(available from Antique & Contemporary Poster)
Attending Rosamond Bernier‘s lecture “The Couture Parade” at The Metropolitan Museum of Art on Thursday, last, got me thinking. Here was a woman of a certain age, wearing and surrounded by, works of art.
“One should either wear a work of art or be a work of art” said Wilde.
Yes, she was a past European editor of Vogue, and yes, she did have the good fortune to be in Paris when the exchange rate was a little more in our favour and so could afford to dress well. But how did this wonderful, energetic and tasteful woman choose clothing that has stood the test of time to become true classics? (For example, a black evening dress she wore was the inspiration behind the one in the “l’Instant Taittinger” advertising campaign of the 1980’s.) At what point did she know that a piece in which she was investing would be not only “worth the money” but also a timeless possession? Certainly the designers of the time, were, as all designers are, a bit avant-garde.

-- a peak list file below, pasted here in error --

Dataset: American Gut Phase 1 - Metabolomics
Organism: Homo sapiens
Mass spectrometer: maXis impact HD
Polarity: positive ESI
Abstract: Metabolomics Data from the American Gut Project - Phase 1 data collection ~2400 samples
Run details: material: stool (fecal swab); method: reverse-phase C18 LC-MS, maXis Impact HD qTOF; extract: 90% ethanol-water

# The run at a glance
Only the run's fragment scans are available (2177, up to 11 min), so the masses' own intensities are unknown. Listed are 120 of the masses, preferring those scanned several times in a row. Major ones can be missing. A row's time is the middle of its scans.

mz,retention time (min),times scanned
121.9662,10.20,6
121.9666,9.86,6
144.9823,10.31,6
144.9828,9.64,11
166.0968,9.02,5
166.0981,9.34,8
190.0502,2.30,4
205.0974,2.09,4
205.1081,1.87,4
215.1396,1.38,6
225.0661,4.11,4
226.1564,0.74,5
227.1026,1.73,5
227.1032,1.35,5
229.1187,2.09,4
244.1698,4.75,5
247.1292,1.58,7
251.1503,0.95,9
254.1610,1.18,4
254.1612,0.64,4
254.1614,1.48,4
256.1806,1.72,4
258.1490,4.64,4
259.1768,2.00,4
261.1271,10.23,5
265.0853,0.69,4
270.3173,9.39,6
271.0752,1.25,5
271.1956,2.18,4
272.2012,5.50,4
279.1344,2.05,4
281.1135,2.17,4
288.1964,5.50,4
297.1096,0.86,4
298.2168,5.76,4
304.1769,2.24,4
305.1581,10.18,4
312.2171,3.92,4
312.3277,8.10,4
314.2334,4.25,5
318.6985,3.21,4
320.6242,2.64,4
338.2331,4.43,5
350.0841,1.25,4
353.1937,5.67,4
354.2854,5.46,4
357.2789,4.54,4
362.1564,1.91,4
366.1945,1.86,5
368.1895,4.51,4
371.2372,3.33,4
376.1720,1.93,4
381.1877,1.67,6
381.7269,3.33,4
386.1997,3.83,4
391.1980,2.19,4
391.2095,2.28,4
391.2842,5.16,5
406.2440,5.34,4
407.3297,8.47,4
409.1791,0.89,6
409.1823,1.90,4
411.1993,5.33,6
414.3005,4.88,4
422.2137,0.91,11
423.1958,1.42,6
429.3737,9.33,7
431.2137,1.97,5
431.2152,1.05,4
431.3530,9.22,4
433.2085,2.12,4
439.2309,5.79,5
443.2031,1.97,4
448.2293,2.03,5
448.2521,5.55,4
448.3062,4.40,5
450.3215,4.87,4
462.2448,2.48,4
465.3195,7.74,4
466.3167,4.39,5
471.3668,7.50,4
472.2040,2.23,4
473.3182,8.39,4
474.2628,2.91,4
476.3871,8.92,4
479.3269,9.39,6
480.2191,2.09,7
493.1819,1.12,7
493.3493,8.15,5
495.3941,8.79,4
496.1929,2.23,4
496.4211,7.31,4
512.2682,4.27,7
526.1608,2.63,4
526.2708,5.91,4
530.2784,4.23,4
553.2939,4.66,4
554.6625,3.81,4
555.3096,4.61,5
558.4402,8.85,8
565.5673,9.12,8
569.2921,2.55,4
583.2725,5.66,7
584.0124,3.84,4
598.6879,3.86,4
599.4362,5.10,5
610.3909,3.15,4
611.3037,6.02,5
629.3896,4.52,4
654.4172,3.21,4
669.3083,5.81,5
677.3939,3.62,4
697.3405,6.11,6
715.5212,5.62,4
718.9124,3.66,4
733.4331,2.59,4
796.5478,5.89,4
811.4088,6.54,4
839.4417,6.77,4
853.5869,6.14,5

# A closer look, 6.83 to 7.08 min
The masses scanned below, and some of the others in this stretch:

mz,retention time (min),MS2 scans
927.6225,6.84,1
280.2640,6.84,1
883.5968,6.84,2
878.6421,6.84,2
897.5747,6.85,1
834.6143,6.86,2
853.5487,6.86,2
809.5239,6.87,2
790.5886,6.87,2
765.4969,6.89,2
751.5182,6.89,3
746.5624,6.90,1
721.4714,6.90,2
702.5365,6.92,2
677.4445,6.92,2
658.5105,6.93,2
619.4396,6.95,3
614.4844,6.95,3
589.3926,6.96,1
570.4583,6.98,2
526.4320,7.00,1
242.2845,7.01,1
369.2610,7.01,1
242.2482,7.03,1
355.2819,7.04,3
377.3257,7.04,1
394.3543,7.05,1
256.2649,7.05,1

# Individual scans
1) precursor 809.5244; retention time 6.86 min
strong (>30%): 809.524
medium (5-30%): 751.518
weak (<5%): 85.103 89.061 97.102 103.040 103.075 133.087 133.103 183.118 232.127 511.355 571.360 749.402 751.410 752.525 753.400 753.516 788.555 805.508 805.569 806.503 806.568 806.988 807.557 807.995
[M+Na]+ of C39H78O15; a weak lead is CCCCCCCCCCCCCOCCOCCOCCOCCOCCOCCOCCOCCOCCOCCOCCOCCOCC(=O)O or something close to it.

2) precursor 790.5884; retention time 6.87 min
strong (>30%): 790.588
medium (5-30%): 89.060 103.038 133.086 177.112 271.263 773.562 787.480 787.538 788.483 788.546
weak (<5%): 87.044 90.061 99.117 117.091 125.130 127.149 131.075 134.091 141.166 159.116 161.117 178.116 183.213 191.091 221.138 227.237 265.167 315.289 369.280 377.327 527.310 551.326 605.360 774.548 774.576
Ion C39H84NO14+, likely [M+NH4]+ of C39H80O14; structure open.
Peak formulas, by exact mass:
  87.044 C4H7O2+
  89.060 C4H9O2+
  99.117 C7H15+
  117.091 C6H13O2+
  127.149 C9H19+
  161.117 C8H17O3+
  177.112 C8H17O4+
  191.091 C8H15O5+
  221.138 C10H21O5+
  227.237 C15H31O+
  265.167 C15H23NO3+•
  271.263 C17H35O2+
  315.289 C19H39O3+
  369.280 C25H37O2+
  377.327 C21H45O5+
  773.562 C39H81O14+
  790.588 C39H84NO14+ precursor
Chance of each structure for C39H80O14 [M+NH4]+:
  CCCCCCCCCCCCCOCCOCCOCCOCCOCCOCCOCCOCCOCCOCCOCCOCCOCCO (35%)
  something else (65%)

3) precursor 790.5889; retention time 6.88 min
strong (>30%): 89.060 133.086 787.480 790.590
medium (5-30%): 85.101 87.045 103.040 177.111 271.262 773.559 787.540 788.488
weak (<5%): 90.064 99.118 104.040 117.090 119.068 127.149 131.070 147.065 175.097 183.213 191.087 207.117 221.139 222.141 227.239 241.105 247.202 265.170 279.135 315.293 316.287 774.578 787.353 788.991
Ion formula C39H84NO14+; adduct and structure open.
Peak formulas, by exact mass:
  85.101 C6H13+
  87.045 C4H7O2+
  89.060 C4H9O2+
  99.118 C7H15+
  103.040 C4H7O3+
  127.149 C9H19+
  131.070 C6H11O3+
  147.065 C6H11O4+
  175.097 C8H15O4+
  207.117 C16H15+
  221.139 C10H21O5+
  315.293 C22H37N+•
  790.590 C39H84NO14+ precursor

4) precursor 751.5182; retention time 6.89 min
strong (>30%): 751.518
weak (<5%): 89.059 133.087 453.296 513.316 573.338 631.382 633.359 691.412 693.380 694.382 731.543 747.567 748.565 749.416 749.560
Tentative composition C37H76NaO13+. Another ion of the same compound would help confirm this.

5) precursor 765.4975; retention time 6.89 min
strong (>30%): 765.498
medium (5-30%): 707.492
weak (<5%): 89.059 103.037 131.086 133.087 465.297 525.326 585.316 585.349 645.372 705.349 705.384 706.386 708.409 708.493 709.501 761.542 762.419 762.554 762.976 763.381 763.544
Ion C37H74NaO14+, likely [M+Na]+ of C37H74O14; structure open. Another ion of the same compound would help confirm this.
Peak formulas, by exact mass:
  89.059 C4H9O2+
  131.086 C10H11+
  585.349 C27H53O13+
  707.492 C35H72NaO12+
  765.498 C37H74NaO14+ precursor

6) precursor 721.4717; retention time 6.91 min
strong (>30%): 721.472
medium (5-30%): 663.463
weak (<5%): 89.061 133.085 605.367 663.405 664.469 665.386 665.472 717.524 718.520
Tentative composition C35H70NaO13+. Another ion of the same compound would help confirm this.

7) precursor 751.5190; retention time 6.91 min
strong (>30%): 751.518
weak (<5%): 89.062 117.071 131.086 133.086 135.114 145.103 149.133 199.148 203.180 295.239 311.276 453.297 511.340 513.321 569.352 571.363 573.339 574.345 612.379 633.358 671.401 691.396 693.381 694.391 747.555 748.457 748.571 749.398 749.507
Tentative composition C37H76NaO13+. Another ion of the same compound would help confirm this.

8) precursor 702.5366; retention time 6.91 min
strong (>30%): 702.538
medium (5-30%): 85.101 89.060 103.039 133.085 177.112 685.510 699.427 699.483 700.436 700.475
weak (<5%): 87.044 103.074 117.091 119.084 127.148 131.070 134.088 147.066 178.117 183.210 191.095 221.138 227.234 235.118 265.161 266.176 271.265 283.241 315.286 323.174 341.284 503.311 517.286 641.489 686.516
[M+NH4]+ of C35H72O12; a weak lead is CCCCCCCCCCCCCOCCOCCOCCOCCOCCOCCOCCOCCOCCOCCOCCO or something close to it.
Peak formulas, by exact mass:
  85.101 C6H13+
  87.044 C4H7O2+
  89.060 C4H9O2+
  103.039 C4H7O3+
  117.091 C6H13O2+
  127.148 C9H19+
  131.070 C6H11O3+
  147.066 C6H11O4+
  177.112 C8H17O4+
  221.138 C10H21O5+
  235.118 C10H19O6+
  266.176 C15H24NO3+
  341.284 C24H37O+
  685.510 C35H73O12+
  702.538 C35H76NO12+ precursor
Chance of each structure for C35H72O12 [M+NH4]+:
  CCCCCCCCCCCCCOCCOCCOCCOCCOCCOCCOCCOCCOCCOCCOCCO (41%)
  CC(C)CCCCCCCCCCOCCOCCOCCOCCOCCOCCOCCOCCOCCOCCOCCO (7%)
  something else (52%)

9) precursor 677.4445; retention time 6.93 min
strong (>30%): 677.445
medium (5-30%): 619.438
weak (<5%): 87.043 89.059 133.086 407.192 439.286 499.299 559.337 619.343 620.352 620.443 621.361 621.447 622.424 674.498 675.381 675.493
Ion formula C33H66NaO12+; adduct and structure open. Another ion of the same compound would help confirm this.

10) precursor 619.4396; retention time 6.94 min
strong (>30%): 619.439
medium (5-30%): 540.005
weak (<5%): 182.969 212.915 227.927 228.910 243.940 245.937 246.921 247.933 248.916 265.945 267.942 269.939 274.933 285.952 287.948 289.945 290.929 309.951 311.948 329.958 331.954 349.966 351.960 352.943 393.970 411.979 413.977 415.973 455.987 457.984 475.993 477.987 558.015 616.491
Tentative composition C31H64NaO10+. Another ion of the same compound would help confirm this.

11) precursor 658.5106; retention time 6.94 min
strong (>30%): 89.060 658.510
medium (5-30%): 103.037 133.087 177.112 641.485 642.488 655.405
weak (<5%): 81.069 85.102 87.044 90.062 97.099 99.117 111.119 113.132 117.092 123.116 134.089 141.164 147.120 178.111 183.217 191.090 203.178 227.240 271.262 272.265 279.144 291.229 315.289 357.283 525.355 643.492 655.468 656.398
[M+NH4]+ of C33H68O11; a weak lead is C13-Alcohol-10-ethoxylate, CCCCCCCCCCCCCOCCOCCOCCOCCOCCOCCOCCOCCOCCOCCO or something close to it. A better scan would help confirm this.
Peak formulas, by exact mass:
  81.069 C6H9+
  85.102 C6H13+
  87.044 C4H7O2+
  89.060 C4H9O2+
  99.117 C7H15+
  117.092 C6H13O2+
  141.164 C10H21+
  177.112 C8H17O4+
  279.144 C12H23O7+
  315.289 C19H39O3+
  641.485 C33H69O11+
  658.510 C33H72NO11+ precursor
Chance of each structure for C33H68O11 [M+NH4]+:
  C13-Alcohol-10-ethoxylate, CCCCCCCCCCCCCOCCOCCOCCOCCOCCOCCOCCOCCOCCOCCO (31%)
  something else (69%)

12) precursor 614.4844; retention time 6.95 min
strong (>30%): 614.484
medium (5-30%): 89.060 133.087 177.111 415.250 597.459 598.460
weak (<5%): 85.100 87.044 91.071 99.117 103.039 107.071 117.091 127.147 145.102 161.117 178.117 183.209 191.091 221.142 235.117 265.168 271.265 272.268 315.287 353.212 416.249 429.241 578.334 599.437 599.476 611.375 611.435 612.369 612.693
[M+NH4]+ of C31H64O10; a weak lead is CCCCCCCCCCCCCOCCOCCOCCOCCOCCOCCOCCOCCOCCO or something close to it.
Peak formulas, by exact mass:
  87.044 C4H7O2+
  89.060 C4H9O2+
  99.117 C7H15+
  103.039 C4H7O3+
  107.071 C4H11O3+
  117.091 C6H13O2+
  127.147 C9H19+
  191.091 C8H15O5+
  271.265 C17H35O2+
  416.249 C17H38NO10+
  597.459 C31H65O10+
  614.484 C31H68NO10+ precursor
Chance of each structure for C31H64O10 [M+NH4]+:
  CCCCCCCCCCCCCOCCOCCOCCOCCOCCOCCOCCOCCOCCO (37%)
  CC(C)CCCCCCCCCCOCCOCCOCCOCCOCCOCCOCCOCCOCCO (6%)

When it comes to clothing, I am a classics major. Contemporary design seems to me to be disposable. Even if very well made. Is it strictly a matter of “you get what you pay for”? Or is there some other way of weighing the pros and cons and winding up with a wardrobe that looks as good today as it did 60 years ago? True elegance is timeless.
How do you choose clothing that will make the cut year after year? And who are those role models in today’s society who set the standards for good taste? For men, I’m afraid, we are sadly lacking. Although Hamish Bowles, with his suits made on the Row, stands out as a true original, in my book.
I didn’t get a chance to ask. But I think I will e-mail Mme. Bernier and let her know how much I enjoyed the evening and that we would love to know her secrets for choosing well and wisely.